AMFI caps MFs overseas investment

Suresh P. Iyengar | | Updated on: Jan 30, 2022

3d render of computer keyboard with MUTUAL FUNDS button. Stock market issue concept | Photo Credit: ayo888

Advisory says AMCs shall not make any incremental investments in overseas funds or securities beyond what is existing as of Feb 1

The Association of Mutual Funds in India, the industry body, has decided to cap individual mutual funds overseas investment limit as of February 1. Mutual funds nearing the overseas investment limit set by AMFI will restrict inflows through lump sum investments before capping monthly systematic investment plan.

Asset Management Companies (AMCs) shall not make any incremental investments in overseas funds or securities beyond what is existing as of February 1, at the respective mutual fund level, said an AMFI advisory. In other words, it added that the total utilisation by each AMCs of the overseas investment limit shall be capped at the amount as of February 1-end in order to ensure compliance with the SEBI direction, it added.

"AMC shall uniformly implement the direction from February 2, in order to give sufficient time to all stakeholders such as AMCs, RTAs, Platforms (stock exchanges, MFU, etc.), Intermediaries (MFD, RIA, etc.) and Payment aggregators to make necessary changes to systems and processes," the AMFI advisory said.

Earlier, the market regulator SEBI had advised DSP Global Innovation Fund of Fund to limit its overseas investment to ETFs and wait till the Reserve Bank of India (RBI) enhances the overall $7 billion limit set for mutual funds before investing in actively managed overseas funds.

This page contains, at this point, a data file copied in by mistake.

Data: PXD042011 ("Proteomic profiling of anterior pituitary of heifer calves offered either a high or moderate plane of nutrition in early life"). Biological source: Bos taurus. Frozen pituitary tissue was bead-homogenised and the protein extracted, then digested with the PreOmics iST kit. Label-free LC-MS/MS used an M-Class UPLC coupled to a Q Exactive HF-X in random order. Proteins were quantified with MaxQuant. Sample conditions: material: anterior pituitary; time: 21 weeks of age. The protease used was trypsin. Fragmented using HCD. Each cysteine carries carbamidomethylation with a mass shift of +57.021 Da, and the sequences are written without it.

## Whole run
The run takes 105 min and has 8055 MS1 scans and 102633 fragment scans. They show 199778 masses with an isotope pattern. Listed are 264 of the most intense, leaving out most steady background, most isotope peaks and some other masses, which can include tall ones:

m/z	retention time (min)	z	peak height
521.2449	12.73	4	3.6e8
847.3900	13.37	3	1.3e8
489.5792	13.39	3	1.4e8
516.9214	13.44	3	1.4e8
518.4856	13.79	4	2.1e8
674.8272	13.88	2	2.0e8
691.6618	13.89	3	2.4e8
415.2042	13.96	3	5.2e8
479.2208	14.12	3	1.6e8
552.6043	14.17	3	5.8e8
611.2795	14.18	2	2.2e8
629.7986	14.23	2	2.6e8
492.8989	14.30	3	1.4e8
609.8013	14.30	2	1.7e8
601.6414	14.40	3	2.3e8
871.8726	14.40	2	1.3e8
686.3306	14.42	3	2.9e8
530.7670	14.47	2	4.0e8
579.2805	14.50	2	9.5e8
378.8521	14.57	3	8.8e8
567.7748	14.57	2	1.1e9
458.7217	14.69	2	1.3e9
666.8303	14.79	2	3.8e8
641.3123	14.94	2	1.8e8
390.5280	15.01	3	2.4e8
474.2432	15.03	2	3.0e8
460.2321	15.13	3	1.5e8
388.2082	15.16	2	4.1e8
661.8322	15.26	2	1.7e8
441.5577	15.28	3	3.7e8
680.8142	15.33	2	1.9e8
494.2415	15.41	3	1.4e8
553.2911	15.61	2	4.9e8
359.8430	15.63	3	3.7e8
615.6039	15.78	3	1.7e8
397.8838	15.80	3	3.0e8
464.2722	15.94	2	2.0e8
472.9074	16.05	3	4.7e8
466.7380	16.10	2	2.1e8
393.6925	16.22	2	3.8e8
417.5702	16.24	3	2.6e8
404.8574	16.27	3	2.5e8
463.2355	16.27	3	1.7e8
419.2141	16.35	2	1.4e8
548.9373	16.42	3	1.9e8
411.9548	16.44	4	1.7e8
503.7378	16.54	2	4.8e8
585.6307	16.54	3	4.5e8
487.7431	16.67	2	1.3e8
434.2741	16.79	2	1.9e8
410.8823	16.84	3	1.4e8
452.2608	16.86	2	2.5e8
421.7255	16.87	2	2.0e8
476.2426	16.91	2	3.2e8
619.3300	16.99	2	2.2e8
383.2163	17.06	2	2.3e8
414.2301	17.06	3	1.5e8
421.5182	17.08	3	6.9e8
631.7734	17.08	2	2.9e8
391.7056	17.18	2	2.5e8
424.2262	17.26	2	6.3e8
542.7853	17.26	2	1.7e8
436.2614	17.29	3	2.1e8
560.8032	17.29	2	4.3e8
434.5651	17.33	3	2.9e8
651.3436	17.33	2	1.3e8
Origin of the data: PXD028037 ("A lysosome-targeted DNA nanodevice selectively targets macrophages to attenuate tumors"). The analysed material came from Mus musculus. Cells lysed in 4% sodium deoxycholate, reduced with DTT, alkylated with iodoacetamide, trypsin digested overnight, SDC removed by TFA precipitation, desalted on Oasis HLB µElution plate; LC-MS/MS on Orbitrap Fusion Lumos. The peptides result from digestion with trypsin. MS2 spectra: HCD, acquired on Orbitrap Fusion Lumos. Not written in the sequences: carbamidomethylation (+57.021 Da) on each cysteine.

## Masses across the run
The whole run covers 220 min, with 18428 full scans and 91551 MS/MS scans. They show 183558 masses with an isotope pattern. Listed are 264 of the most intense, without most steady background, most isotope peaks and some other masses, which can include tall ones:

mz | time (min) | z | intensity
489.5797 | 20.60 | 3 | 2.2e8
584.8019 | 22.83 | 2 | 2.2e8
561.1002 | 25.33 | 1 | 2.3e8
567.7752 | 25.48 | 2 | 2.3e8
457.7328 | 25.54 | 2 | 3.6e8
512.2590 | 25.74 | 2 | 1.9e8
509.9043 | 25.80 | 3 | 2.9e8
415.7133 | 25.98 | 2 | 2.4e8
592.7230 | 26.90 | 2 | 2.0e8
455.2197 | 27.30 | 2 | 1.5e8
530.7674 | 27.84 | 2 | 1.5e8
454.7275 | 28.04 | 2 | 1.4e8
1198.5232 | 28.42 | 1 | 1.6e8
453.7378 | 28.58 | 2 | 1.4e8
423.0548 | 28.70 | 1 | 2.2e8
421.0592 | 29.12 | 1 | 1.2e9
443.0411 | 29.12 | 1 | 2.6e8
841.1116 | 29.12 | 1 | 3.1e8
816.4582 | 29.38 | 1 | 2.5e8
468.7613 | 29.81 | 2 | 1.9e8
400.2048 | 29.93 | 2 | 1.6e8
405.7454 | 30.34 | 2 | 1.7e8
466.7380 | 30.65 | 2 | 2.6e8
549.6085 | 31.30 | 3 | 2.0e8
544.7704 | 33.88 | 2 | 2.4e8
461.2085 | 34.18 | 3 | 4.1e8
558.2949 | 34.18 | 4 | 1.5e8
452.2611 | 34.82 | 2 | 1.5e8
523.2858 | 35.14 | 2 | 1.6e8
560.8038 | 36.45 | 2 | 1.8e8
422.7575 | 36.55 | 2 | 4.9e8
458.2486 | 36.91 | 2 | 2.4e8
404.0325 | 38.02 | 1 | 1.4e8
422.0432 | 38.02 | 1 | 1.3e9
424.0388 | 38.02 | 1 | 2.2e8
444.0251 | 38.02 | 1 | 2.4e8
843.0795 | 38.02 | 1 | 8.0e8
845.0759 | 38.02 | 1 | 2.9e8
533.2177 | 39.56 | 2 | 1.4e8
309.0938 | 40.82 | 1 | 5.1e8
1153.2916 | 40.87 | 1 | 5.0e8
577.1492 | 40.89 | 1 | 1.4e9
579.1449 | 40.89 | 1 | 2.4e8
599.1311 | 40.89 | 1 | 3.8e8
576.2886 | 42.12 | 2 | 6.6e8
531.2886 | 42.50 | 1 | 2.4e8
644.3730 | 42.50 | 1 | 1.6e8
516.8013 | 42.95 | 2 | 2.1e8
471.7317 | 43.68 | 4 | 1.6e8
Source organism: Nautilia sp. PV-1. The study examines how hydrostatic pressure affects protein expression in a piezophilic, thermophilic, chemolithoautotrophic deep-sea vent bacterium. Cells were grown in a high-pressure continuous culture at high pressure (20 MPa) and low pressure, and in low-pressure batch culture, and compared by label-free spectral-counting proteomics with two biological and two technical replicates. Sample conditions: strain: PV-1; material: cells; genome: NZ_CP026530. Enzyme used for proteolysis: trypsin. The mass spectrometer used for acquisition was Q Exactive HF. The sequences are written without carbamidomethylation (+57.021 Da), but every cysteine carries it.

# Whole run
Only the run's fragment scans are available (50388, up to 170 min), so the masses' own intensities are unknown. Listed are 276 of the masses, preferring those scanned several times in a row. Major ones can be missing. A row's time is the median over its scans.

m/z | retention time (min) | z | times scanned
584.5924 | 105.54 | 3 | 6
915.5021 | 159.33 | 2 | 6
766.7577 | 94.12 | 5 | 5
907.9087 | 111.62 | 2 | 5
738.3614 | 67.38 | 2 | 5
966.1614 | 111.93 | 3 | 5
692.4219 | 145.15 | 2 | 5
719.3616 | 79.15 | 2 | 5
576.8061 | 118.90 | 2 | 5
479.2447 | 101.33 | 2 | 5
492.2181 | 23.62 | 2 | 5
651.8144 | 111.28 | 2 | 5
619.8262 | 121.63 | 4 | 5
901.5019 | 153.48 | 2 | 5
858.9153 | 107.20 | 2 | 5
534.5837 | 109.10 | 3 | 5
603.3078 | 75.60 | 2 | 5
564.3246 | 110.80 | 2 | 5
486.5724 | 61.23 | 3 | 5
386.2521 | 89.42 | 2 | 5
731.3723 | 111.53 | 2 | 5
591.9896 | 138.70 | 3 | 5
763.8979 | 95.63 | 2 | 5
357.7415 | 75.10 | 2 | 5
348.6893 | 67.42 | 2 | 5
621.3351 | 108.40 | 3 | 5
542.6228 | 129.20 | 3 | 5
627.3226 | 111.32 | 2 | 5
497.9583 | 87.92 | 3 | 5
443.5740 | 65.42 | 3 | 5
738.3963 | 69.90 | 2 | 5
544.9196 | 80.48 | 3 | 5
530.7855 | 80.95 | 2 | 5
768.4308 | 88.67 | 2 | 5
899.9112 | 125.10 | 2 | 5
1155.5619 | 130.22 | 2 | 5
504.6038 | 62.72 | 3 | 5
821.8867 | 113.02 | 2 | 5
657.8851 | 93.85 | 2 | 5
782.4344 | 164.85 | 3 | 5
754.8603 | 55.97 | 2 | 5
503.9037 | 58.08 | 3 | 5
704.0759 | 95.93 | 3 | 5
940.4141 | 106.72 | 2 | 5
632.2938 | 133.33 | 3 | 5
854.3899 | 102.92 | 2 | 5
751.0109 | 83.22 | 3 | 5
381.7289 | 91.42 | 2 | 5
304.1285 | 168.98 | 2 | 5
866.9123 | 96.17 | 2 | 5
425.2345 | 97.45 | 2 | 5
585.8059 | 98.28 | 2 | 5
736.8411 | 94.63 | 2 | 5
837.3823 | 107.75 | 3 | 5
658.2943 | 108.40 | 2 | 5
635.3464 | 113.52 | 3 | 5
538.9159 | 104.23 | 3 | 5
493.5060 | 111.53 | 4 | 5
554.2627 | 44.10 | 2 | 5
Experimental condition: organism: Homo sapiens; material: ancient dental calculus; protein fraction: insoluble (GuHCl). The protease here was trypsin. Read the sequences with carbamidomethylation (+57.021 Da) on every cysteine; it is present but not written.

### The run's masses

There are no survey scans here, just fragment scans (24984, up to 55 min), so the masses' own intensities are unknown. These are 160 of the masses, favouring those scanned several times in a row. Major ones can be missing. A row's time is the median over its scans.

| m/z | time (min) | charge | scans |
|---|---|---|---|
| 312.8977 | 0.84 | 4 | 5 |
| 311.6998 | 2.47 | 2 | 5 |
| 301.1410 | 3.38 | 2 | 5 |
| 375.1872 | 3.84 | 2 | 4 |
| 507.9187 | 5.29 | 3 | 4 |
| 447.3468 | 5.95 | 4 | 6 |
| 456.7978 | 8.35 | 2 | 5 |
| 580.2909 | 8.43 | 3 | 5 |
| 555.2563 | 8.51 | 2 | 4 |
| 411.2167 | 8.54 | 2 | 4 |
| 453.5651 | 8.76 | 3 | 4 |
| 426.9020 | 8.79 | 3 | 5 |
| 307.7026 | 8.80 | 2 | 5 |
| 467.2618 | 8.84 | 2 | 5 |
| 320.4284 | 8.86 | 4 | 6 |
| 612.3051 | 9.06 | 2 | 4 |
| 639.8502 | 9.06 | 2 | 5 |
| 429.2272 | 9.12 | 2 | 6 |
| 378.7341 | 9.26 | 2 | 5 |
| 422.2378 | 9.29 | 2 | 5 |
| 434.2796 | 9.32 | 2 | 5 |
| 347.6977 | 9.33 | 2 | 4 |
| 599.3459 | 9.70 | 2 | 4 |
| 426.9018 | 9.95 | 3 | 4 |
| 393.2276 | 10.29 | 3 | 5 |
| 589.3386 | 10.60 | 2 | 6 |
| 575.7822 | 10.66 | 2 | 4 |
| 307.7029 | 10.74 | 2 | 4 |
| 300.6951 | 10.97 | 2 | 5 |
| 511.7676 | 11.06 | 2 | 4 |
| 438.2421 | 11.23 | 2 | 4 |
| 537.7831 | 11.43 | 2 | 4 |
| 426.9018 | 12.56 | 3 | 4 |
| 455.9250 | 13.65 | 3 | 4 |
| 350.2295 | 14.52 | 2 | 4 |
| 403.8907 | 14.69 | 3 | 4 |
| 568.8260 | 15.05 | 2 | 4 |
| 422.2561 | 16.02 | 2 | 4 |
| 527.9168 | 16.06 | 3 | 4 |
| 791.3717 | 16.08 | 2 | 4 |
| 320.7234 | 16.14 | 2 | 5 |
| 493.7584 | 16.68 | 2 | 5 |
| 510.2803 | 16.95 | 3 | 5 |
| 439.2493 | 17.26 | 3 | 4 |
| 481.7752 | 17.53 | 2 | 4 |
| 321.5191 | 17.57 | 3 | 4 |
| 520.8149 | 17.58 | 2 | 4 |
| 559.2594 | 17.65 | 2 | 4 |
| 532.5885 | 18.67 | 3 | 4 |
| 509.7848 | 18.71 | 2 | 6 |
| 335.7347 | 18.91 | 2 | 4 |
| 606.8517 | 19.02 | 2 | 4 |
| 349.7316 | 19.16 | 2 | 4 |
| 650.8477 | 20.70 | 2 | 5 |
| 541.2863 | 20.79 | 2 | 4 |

Incidentally, ETFs have a separate industry level cap of $1 billion. Motilal Oswal Mutual Fund also stopped accepting lump-sum and switch-in investments in three of its international schemes — Motilal Oswal S&P500 Index, MSCI EAFE Top 100 Select Index and Nasdaq 100 Fund of Fund.

On June 1, SEBI had also increased the foreign investment limit for each mutual fund house to $1 billion from $600 million. The overall limit for the mutual fund industry was set at $7 billion. With the sharp inflow in overseas investment, mutual funds are hitting their individual cap and have been knocking at the doorsteps of SEBI to enhance the limit.

Increased inflow

Thanks to talks of Indian markets being overvalued, investors are pouring money into overseas focused mutual fund schemes as the once niche product for well-informed HNIs is being offered to retail investors with risk appetite as part of their portfolio diversification.

Inflow into global Fund of Funds increased multifold to ₹1.86-lakh crore last year against ₹80,862 crore in 2020. In fact, the increase is significantly high compared to inflow of ₹8,424 crore in 2019 and ₹2,661 crore registered in 2018.

Interestingly, investment in the US-focussed funds garnered the maximum investment of ₹89,642 crore against ₹45,053 crore recorded in 2020 while China and other emerging markets followed with mop-up of ₹15,280 crore (₹4,946 crore) and ₹3,005 crore (₹1,466 crore).

Published on January 30, 2022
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